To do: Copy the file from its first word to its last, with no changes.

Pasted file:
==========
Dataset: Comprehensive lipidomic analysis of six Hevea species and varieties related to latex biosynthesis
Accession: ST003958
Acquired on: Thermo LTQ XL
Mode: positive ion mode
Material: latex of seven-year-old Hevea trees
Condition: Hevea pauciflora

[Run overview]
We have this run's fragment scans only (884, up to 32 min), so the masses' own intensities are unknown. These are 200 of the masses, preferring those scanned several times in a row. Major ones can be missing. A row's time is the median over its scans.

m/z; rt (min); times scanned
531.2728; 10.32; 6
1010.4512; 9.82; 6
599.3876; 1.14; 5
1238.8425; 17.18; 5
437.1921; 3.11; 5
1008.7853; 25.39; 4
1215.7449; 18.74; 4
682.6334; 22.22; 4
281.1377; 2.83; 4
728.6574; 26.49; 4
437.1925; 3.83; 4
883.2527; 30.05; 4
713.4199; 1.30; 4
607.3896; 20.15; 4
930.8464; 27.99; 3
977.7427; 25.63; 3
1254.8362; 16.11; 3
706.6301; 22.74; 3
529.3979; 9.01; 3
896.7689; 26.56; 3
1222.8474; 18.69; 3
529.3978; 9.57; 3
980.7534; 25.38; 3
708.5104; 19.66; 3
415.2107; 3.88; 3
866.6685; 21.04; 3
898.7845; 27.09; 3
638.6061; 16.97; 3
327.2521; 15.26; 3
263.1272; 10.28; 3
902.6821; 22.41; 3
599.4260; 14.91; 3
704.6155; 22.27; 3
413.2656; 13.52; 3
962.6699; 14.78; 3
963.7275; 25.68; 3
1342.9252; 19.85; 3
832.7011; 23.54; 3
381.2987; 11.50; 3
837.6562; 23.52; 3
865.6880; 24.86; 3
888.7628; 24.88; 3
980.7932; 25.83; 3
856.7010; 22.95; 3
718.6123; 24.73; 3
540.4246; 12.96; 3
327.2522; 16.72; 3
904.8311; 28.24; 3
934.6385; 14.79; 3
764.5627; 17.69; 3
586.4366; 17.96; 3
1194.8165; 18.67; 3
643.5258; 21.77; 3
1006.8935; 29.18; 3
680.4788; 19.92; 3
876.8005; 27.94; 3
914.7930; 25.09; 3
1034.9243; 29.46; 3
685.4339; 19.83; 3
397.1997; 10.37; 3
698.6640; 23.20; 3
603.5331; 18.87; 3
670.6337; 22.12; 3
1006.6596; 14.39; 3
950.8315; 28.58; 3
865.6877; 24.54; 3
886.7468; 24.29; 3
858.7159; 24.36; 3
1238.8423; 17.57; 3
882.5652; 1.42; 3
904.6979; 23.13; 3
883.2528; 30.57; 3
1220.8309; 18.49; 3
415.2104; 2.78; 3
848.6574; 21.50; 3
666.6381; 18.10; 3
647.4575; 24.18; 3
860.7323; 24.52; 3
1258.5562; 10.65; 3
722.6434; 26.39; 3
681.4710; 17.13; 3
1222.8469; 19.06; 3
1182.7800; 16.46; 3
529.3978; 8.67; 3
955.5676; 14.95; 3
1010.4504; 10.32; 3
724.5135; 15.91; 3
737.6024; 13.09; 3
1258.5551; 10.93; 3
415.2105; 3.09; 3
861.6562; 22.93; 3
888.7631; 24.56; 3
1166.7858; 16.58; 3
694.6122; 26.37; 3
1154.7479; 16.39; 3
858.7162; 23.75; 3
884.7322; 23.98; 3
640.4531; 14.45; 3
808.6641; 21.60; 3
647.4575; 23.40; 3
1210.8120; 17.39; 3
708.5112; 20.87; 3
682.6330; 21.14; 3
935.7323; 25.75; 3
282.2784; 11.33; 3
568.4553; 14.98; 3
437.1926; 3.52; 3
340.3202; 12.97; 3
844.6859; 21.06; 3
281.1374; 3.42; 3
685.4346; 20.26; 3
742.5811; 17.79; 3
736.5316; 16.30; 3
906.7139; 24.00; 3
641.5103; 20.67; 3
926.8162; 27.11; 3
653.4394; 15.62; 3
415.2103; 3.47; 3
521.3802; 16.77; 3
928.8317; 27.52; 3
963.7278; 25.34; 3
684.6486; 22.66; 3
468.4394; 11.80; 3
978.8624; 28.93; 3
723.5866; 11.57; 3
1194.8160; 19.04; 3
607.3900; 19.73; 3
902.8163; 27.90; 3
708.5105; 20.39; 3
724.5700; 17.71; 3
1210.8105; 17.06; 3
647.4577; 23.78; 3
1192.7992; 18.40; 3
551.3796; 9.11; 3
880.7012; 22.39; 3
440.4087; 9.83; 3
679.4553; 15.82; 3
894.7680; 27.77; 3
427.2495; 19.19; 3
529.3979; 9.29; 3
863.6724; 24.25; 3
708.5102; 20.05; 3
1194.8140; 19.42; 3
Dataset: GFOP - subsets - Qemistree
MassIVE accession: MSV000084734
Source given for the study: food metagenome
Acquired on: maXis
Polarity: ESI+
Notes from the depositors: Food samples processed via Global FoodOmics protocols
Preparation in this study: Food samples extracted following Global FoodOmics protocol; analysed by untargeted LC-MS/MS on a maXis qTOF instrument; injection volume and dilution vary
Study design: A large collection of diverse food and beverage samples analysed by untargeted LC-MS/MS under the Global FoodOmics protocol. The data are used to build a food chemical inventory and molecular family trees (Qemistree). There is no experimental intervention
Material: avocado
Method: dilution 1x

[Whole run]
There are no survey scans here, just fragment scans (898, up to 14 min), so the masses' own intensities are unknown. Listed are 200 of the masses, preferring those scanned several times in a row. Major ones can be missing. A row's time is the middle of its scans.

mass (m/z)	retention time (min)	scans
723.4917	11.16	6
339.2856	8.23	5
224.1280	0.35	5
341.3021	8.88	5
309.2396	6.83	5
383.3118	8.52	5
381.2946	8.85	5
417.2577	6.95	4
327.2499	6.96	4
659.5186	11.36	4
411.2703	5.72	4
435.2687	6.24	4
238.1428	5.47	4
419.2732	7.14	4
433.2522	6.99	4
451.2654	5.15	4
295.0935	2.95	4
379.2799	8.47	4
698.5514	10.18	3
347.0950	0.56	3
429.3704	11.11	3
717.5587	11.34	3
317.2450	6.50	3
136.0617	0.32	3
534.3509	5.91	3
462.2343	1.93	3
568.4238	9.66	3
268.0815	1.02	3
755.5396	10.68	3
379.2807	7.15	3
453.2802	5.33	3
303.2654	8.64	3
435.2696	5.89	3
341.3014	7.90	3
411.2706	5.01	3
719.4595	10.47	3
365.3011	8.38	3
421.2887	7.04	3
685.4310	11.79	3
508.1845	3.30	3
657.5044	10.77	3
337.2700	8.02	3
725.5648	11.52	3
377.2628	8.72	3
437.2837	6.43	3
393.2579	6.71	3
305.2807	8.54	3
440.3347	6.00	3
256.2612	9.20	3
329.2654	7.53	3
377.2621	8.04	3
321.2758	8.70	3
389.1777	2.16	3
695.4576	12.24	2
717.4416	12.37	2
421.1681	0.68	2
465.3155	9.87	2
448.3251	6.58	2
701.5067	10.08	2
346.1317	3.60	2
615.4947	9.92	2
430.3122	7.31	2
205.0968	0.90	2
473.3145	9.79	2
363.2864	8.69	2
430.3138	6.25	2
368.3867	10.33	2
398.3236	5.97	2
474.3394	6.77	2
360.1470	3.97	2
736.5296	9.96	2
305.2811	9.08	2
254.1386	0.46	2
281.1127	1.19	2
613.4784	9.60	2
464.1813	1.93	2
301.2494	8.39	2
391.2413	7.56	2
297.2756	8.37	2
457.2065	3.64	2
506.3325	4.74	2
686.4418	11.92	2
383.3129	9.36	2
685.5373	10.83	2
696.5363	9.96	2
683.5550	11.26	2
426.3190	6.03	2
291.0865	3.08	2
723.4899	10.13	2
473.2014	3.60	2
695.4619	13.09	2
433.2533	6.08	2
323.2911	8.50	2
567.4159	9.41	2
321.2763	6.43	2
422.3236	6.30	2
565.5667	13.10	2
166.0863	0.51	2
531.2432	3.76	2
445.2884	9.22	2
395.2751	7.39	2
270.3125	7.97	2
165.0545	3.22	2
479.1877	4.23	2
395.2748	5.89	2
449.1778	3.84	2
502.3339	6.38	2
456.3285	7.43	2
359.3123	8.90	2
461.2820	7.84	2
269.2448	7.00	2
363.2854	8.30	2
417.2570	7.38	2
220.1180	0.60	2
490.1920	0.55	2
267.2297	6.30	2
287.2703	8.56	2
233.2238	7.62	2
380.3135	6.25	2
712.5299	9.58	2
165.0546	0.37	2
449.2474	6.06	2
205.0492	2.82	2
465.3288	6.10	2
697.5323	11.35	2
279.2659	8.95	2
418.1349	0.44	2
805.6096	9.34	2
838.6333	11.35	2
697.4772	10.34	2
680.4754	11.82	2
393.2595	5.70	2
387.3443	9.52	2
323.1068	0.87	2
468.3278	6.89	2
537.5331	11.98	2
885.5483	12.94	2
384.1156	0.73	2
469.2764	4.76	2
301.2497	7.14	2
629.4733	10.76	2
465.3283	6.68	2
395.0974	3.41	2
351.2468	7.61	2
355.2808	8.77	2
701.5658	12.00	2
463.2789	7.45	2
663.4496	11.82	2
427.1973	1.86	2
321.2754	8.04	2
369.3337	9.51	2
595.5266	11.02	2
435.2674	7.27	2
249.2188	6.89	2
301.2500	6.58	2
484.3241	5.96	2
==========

Dataset: Comprehensive lipidomic analysis of six Hevea species and varieties related to latex biosynthesis
Accession: ST003958
Acquired on: Thermo LTQ XL
Mode: positive ion mode
Material: latex of seven-year-old Hevea trees
Condition: Hevea pauciflora

[Run overview]
We have this run's fragment scans only (884, up to 32 min), so the masses' own intensities are unknown. These are 200 of the masses, preferring those scanned several times in a row. Major ones can be missing. A row's time is the median over its scans.

m/z; rt (min); times scanned
531.2728; 10.32; 6
1010.4512; 9.82; 6
599.3876; 1.14; 5
1238.8425; 17.18; 5
437.1921; 3.11; 5
1008.7853; 25.39; 4
1215.7449; 18.74; 4
682.6334; 22.22; 4
281.1377; 2.83; 4
728.6574; 26.49; 4
437.1925; 3.83; 4
883.2527; 30.05; 4
713.4199; 1.30; 4
607.3896; 20.15; 4
930.8464; 27.99; 3
977.7427; 25.63; 3
1254.8362; 16.11; 3
706.6301; 22.74; 3
529.3979; 9.01; 3
896.7689; 26.56; 3
1222.8474; 18.69; 3
529.3978; 9.57; 3
980.7534; 25.38; 3
708.5104; 19.66; 3
415.2107; 3.88; 3
866.6685; 21.04; 3
898.7845; 27.09; 3
638.6061; 16.97; 3
327.2521; 15.26; 3
263.1272; 10.28; 3
902.6821; 22.41; 3
599.4260; 14.91; 3
704.6155; 22.27; 3
413.2656; 13.52; 3
962.6699; 14.78; 3
963.7275; 25.68; 3
1342.9252; 19.85; 3
832.7011; 23.54; 3
381.2987; 11.50; 3
837.6562; 23.52; 3
865.6880; 24.86; 3
888.7628; 24.88; 3
980.7932; 25.83; 3
856.7010; 22.95; 3
718.6123; 24.73; 3
540.4246; 12.96; 3
327.2522; 16.72; 3
904.8311; 28.24; 3
934.6385; 14.79; 3
764.5627; 17.69; 3
586.4366; 17.96; 3
1194.8165; 18.67; 3
643.5258; 21.77; 3
1006.8935; 29.18; 3
680.4788; 19.92; 3
876.8005; 27.94; 3
914.7930; 25.09; 3
1034.9243; 29.46; 3
685.4339; 19.83; 3
397.1997; 10.37; 3
698.6640; 23.20; 3
603.5331; 18.87; 3
670.6337; 22.12; 3
1006.6596; 14.39; 3
950.8315; 28.58; 3
865.6877; 24.54; 3
886.7468; 24.29; 3
858.7159; 24.36; 3
1238.8423; 17.57; 3
882.5652; 1.42; 3
904.6979; 23.13; 3
883.2528; 30.57; 3
1220.8309; 18.49; 3
415.2104; 2.78; 3
848.6574; 21.50; 3
666.6381; 18.10; 3
647.4575; 24.18; 3
860.7323; 24.52; 3
1258.5562; 10.65; 3
722.6434; 26.39; 3
681.4710; 17.13; 3
1222.8469; 19.06; 3
1182.7800; 16.46; 3
529.3978; 8.67; 3
955.5676; 14.95; 3
1010.4504; 10.32; 3
724.5135; 15.91; 3
737.6024; 13.09; 3
1258.5551; 10.93; 3
415.2105; 3.09; 3
861.6562; 22.93; 3
888.7631; 24.56; 3
1166.7858; 16.58; 3
694.6122; 26.37; 3
1154.7479; 16.39; 3
858.7162; 23.75; 3
884.7322; 23.98; 3
640.4531; 14.45; 3
808.6641; 21.60; 3
647.4575; 23.40; 3
1210.8120; 17.39; 3
708.5112; 20.87; 3
682.6330; 21.14; 3
935.7323; 25.75; 3
282.2784; 11.33; 3
568.4553; 14.98; 3
437.1926; 3.52; 3
340.3202; 12.97; 3
844.6859; 21.06; 3
281.1374; 3.42; 3
685.4346; 20.26; 3
742.5811; 17.79; 3
736.5316; 16.30; 3
906.7139; 24.00; 3
641.5103; 20.67; 3
926.8162; 27.11; 3
653.4394; 15.62; 3
415.2103; 3.47; 3
521.3802; 16.77; 3
928.8317; 27.52; 3
963.7278; 25.34; 3
684.6486; 22.66; 3
468.4394; 11.80; 3
978.8624; 28.93; 3
723.5866; 11.57; 3
1194.8160; 19.04; 3
607.3900; 19.73; 3
902.8163; 27.90; 3
708.5105; 20.39; 3
724.5700; 17.71; 3
1210.8105; 17.06; 3
647.4577; 23.78; 3
1192.7992; 18.40; 3
551.3796; 9.11; 3
880.7012; 22.39; 3
440.4087; 9.83; 3
679.4553; 15.82; 3
894.7680; 27.77; 3
427.2495; 19.19; 3
529.3979; 9.29; 3
863.6724; 24.25; 3
708.5102; 20.05; 3
1194.8140; 19.42; 3
Dataset: GFOP - subsets - Qemistree
MassIVE accession: MSV000084734
Source given for the study: food metagenome
Acquired on: maXis
Polarity: ESI+
Notes from the depositors: Food samples processed via Global FoodOmics protocols
Preparation in this study: Food samples extracted following Global FoodOmics protocol; analysed by untargeted LC-MS/MS on a maXis qTOF instrument; injection volume and dilution vary
Study design: A large collection of diverse food and beverage samples analysed by untargeted LC-MS/MS under the Global FoodOmics protocol. The data are used to build a food chemical inventory and molecular family trees (Qemistree). There is no experimental intervention
Material: avocado
Method: dilution 1x

[Whole run]
There are no survey scans here, just fragment scans (898, up to 14 min), so the masses' own intensities are unknown. Listed are 200 of the masses, preferring those scanned several times in a row. Major ones can be missing. A row's time is the middle of its scans.

mass (m/z)	retention time (min)	scans
723.4917	11.16	6
339.2856	8.23	5
224.1280	0.35	5
341.3021	8.88	5
309.2396	6.83	5
383.3118	8.52	5
381.2946	8.85	5
417.2577	6.95	4
327.2499	6.96	4
659.5186	11.36	4
411.2703	5.72	4
435.2687	6.24	4
238.1428	5.47	4
419.2732	7.14	4
433.2522	6.99	4
451.2654	5.15	4
295.0935	2.95	4
379.2799	8.47	4
698.5514	10.18	3
347.0950	0.56	3
429.3704	11.11	3
717.5587	11.34	3
317.2450	6.50	3
136.0617	0.32	3
534.3509	5.91	3
462.2343	1.93	3
568.4238	9.66	3
268.0815	1.02	3
755.5396	10.68	3
379.2807	7.15	3
453.2802	5.33	3
303.2654	8.64	3
435.2696	5.89	3
341.3014	7.90	3
411.2706	5.01	3
719.4595	10.47	3
365.3011	8.38	3
421.2887	7.04	3
685.4310	11.79	3
508.1845	3.30	3
657.5044	10.77	3
337.2700	8.02	3
725.5648	11.52	3
377.2628	8.72	3
437.2837	6.43	3
393.2579	6.71	3
305.2807	8.54	3
440.3347	6.00	3
256.2612	9.20	3
329.2654	7.53	3
377.2621	8.04	3
321.2758	8.70	3
389.1777	2.16	3
695.4576	12.24	2
717.4416	12.37	2
421.1681	0.68	2
465.3155	9.87	2
448.3251	6.58	2
701.5067	10.08	2
346.1317	3.60	2
615.4947	9.92	2
430.3122	7.31	2
205.0968	0.90	2
473.3145	9.79	2
363.2864	8.69	2
430.3138	6.25	2
368.3867	10.33	2
398.3236	5.97	2
474.3394	6.77	2
360.1470	3.97	2
736.5296	9.96	2
305.2811	9.08	2
254.1386	0.46	2
281.1127	1.19	2
613.4784	9.60	2
464.1813	1.93	2
301.2494	8.39	2
391.2413	7.56	2
297.2756	8.37	2
457.2065	3.64	2
506.3325	4.74	2
686.4418	11.92	2
383.3129	9.36	2
685.5373	10.83	2
696.5363	9.96	2
683.5550	11.26	2
426.3190	6.03	2
291.0865	3.08	2
723.4899	10.13	2
473.2014	3.60	2
695.4619	13.09	2
433.2533	6.08	2
323.2911	8.50	2
567.4159	9.41	2
321.2763	6.43	2
422.3236	6.30	2
565.5667	13.10	2
166.0863	0.51	2
531.2432	3.76	2
445.2884	9.22	2
395.2751	7.39	2
270.3125	7.97	2
165.0545	3.22	2
479.1877	4.23	2
395.2748	5.89	2
449.1778	3.84	2
502.3339	6.38	2
456.3285	7.43	2
359.3123	8.90	2
461.2820	7.84	2
269.2448	7.00	2
363.2854	8.30	2
417.2570	7.38	2
220.1180	0.60	2
490.1920	0.55	2
267.2297	6.30	2
287.2703	8.56	2
233.2238	7.62	2
380.3135	6.25	2
712.5299	9.58	2
165.0546	0.37	2
449.2474	6.06	2
205.0492	2.82	2
465.3288	6.10	2
697.5323	11.35	2
279.2659	8.95	2
418.1349	0.44	2
805.6096	9.34	2
838.6333	11.35	2
697.4772	10.34	2
680.4754	11.82	2
393.2595	5.70	2
387.3443	9.52	2
323.1068	0.87	2
468.3278	6.89	2
537.5331	11.98	2
885.5483	12.94	2
384.1156	0.73	2
469.2764	4.76	2
301.2497	7.14	2
629.4733	10.76	2
465.3283	6.68	2
395.0974	3.41	2
351.2468	7.61	2
355.2808	8.77	2
701.5658	12.00	2
463.2789	7.45	2
663.4496	11.82	2
427.1973	1.86	2
321.2754	8.04	2
369.3337	9.51	2
595.5266	11.02	2
435.2674	7.27	2
249.2188	6.89	2
301.2500	6.58	2
484.3241	5.96	2